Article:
Shinoda: I did write a song based on what I was seeing on the news about Japan, which is included on Download to Donate. We decided to call it "Issho Ni." Basically, the rough translation is, "We're in this together." The song doesn't have any lyrics. Once I wrote the music, I didn't feel like words were going to make it better. It didn't feel as universal with words. Hopefully, even more of our Japanese fans can relate to the music and understand that song.

CNN: A lot of Linkin Park's music is kind of apocalyptic in feel. It almost goes hand-in-hand with the backdrop here.

Shinoda: Our DJ, Joe Hahn, has directed a lot of our videos. I think on the last video, I joked with him, "Can we stop doing post-apocalyptic or mid-apocalyptic videos after this one? Can we take a break?"

I think we can look to Joe for answers about why that imagery keeps showing up. I know that it does fit with the conceptual nature of our new album, "A Thousand Suns," and that's just stuff that's on our collective minds.

A lot of this record was written in a very loose, kind of subconscious way. It was like the writing equivalent of what you do when you sit down at the telephone and doodle on a note pad. It's kind of a stream of consciousness.

CNN: Perhaps this is the kind of stuff this generation thinks about. The world has become a very dramatic place, in terms of extreme weather and natural disasters.

Shinoda: In the last two records, "Minutes to Midnight" and "A Thousand Suns," we've become very aware of our place on this planet, our influence on this planet -- not meaning our band, but human beings' influence on the places in which we live.

That's partially a function of getting older. It's partially a function of us traveling so much, and touring in so many different places. I mean, just to give you an idea, at one point on this current record cycle, for every one album we sold in the United States, I think we were selling six, seven or eight outside the States.

CNN: Because your fan base is so large online, you can mobilize it very quickly.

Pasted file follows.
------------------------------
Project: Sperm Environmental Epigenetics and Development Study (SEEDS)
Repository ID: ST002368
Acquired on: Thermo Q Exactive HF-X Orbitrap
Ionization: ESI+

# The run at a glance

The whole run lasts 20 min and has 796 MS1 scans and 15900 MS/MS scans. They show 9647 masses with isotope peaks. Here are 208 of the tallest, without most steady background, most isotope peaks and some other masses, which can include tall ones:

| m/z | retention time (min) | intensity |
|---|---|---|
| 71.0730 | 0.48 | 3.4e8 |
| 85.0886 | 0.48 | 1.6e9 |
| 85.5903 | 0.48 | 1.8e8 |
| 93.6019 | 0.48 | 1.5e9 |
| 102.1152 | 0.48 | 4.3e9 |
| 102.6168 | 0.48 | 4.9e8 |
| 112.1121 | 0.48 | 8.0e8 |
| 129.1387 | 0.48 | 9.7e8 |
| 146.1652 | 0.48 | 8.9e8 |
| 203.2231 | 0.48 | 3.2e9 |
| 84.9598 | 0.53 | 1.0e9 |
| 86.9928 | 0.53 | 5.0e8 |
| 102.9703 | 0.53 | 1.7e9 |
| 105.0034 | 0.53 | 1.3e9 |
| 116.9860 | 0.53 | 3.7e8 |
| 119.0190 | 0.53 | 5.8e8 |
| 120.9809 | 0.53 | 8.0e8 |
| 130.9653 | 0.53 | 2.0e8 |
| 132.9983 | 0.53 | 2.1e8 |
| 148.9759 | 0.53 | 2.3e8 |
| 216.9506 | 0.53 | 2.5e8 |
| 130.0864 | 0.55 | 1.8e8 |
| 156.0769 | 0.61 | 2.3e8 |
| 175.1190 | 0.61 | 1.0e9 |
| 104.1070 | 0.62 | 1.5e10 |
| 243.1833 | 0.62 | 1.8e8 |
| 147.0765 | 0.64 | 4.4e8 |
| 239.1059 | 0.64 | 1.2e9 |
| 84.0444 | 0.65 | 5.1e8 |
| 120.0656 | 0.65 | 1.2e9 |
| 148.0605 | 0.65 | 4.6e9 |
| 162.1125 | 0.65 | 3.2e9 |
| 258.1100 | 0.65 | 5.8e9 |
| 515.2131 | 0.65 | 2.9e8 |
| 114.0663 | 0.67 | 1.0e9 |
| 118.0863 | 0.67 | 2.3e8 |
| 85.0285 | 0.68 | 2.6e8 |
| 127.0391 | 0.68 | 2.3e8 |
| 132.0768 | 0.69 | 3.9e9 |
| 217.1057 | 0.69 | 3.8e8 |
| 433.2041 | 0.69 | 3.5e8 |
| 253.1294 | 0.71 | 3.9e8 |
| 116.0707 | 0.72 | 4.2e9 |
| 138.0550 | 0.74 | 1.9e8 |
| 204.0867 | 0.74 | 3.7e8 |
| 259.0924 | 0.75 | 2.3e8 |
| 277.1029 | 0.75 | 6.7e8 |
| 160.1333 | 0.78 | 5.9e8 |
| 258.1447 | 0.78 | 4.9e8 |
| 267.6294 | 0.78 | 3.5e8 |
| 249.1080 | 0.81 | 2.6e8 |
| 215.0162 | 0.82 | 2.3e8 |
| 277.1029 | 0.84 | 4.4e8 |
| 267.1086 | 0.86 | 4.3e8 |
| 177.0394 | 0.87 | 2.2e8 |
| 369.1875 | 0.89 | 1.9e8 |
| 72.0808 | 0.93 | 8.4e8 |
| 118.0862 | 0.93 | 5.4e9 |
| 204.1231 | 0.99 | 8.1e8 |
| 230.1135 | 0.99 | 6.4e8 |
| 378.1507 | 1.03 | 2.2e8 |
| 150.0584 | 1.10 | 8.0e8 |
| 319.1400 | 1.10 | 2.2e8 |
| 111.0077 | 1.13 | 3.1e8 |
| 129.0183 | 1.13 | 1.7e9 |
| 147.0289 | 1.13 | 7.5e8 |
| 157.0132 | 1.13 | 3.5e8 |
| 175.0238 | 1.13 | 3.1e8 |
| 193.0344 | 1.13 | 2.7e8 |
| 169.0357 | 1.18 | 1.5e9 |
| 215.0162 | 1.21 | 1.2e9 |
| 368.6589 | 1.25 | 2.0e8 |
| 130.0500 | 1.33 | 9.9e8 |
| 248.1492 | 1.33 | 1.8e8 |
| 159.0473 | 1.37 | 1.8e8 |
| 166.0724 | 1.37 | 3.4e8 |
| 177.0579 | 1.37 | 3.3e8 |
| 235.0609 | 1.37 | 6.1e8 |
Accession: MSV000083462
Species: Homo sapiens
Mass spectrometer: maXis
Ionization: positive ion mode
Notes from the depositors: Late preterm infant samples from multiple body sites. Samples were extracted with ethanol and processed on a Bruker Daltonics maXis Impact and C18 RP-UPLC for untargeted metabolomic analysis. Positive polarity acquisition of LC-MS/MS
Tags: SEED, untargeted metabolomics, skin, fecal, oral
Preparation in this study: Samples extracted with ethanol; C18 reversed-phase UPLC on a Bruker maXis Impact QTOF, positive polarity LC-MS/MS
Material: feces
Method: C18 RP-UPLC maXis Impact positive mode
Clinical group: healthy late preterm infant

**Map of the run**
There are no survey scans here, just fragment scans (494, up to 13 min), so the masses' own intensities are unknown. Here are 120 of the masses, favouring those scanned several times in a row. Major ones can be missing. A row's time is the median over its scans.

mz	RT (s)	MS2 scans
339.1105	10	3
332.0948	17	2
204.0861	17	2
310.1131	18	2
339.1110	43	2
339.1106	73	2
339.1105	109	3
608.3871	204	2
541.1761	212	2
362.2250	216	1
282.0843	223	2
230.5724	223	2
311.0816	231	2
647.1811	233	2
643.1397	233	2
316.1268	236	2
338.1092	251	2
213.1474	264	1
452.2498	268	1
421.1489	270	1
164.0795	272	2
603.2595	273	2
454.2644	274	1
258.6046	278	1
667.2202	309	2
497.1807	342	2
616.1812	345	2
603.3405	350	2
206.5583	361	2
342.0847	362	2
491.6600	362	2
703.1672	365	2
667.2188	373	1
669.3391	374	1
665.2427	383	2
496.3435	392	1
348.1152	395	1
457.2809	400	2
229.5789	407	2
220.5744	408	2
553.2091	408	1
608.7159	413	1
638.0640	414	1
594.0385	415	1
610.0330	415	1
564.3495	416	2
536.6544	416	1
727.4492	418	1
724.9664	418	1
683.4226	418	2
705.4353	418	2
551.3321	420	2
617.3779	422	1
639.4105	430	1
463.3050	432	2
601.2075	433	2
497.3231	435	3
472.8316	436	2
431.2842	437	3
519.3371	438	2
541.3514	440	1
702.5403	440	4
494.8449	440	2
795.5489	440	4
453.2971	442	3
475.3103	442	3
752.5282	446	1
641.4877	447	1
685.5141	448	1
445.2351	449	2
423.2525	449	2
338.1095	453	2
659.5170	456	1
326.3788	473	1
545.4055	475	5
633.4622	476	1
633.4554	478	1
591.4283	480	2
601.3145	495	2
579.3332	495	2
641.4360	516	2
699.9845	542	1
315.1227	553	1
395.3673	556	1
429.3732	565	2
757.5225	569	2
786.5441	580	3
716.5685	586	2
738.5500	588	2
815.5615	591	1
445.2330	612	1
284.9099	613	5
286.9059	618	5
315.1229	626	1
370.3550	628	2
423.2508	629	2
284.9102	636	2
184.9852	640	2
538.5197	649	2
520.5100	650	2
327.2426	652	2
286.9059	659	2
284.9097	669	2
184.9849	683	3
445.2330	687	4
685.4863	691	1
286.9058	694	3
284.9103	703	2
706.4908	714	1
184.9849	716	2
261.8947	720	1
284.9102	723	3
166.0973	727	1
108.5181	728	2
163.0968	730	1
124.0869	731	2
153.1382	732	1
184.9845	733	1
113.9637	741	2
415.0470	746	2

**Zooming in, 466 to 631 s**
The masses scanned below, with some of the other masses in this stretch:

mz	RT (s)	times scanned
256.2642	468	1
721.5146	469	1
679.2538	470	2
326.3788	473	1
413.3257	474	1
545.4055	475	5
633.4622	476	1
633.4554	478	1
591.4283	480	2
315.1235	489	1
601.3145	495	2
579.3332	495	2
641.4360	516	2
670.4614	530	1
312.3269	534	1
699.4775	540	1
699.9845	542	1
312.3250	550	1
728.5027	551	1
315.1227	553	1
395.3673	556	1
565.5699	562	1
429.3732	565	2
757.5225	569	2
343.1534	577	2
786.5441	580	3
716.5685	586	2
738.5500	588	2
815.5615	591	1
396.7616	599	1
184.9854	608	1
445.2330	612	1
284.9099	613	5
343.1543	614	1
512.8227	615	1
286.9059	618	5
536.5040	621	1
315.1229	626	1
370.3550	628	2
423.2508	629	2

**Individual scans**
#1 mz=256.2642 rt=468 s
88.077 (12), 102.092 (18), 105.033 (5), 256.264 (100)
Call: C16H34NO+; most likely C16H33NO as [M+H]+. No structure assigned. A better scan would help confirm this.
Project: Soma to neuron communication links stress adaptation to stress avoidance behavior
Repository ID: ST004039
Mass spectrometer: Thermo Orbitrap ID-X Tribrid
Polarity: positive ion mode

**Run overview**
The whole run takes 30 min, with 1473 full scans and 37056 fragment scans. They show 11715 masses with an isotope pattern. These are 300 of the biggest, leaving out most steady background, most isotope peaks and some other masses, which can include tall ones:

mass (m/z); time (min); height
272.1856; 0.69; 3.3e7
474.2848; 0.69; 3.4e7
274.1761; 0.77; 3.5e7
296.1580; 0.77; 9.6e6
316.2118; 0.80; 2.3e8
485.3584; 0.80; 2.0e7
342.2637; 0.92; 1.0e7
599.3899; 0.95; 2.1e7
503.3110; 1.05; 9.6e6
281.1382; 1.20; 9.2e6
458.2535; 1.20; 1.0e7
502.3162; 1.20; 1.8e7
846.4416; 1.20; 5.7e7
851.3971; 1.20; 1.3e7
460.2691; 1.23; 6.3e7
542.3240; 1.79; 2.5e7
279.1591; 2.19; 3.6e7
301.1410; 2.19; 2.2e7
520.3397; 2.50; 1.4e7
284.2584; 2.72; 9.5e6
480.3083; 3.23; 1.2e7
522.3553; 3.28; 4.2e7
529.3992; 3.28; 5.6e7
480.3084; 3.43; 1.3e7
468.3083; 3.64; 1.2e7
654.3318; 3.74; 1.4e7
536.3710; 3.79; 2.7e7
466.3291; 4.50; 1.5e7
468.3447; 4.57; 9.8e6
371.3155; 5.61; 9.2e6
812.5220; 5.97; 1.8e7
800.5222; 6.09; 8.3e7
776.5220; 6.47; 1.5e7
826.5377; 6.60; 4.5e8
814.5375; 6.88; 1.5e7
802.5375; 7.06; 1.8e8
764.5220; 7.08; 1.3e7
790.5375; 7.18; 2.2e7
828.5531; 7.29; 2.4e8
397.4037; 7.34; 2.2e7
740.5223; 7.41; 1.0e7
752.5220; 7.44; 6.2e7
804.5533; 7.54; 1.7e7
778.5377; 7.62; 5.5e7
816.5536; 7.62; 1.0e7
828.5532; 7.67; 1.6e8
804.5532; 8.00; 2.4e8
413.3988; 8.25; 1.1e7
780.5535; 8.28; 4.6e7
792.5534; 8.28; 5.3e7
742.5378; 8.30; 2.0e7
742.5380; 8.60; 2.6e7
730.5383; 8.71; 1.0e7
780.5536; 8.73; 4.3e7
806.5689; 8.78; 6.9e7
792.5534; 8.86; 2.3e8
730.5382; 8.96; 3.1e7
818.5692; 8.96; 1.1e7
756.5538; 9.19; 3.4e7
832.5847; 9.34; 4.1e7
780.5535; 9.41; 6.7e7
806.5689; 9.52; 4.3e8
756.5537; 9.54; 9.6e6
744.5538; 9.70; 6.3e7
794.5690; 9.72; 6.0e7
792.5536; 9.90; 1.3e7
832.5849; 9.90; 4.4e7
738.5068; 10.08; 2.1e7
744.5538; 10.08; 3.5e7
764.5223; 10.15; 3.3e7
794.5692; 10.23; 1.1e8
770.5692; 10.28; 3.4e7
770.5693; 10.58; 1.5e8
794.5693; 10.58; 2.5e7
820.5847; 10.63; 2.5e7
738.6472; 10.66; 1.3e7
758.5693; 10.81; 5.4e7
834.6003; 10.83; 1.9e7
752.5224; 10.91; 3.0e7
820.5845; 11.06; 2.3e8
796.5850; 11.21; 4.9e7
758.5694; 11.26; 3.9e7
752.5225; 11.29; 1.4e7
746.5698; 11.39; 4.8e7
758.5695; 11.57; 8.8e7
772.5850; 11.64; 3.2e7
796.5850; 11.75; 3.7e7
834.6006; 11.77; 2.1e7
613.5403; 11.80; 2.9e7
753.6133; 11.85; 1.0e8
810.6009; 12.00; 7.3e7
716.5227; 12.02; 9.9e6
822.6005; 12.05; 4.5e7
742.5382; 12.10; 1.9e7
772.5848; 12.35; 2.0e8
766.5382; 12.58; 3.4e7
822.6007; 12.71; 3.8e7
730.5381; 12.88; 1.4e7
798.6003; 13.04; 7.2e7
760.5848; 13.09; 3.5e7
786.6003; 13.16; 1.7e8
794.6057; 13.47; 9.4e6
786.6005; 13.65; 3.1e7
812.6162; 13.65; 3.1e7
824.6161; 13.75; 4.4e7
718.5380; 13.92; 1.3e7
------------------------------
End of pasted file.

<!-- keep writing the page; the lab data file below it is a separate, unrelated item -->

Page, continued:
Shinoda: This generation's very in-tune to what's going on in our online world. We really saw it with Haiti. We saw a new form of simple ways to contribute in the form of text-to-donate campaigns. We did our own with Music for Relief for Haiti. We have another one going on right now for Japan. Basically, you text "MFR" to 85944 to make a $10 donation using your mobile phone. So much is going on in people's lives that they want to do it easily and quickly.

One hundred percent of the donations to Music for Relief flow directly through to Japan, and our partner, Save the Children. One hundred percent -- I think that's a pretty good number.

CNN: Do you have plans to tour Japan?

Shinoda: We're going to be in Japan touring towards the end of the year. It's going to be an ongoing process. We'll see what we can do while we're out there to help out, as well.

CNN: Did the guys in Linkin Park always have this kind of consciousness, or is this something that came about as the band became more successful?

Shinoda: I think with the success of the band came an interest in charity. We've been so blessed, and we wanted to share that with other people. Music for Relief is an organization that provides relief to those who are victims of a natural disaster.

But we don't want to just play clean-up. We also have efforts that are ongoing that are geared towards mitigating the effects of climate change, for example. Planting trees. We give a dollar of every concert ticket to Music for Relief for those efforts. I think by the end of this tour, we will have planted a million trees. That's one of those places where our hearts are, and we feel we're lucky to be in the position to do something about it.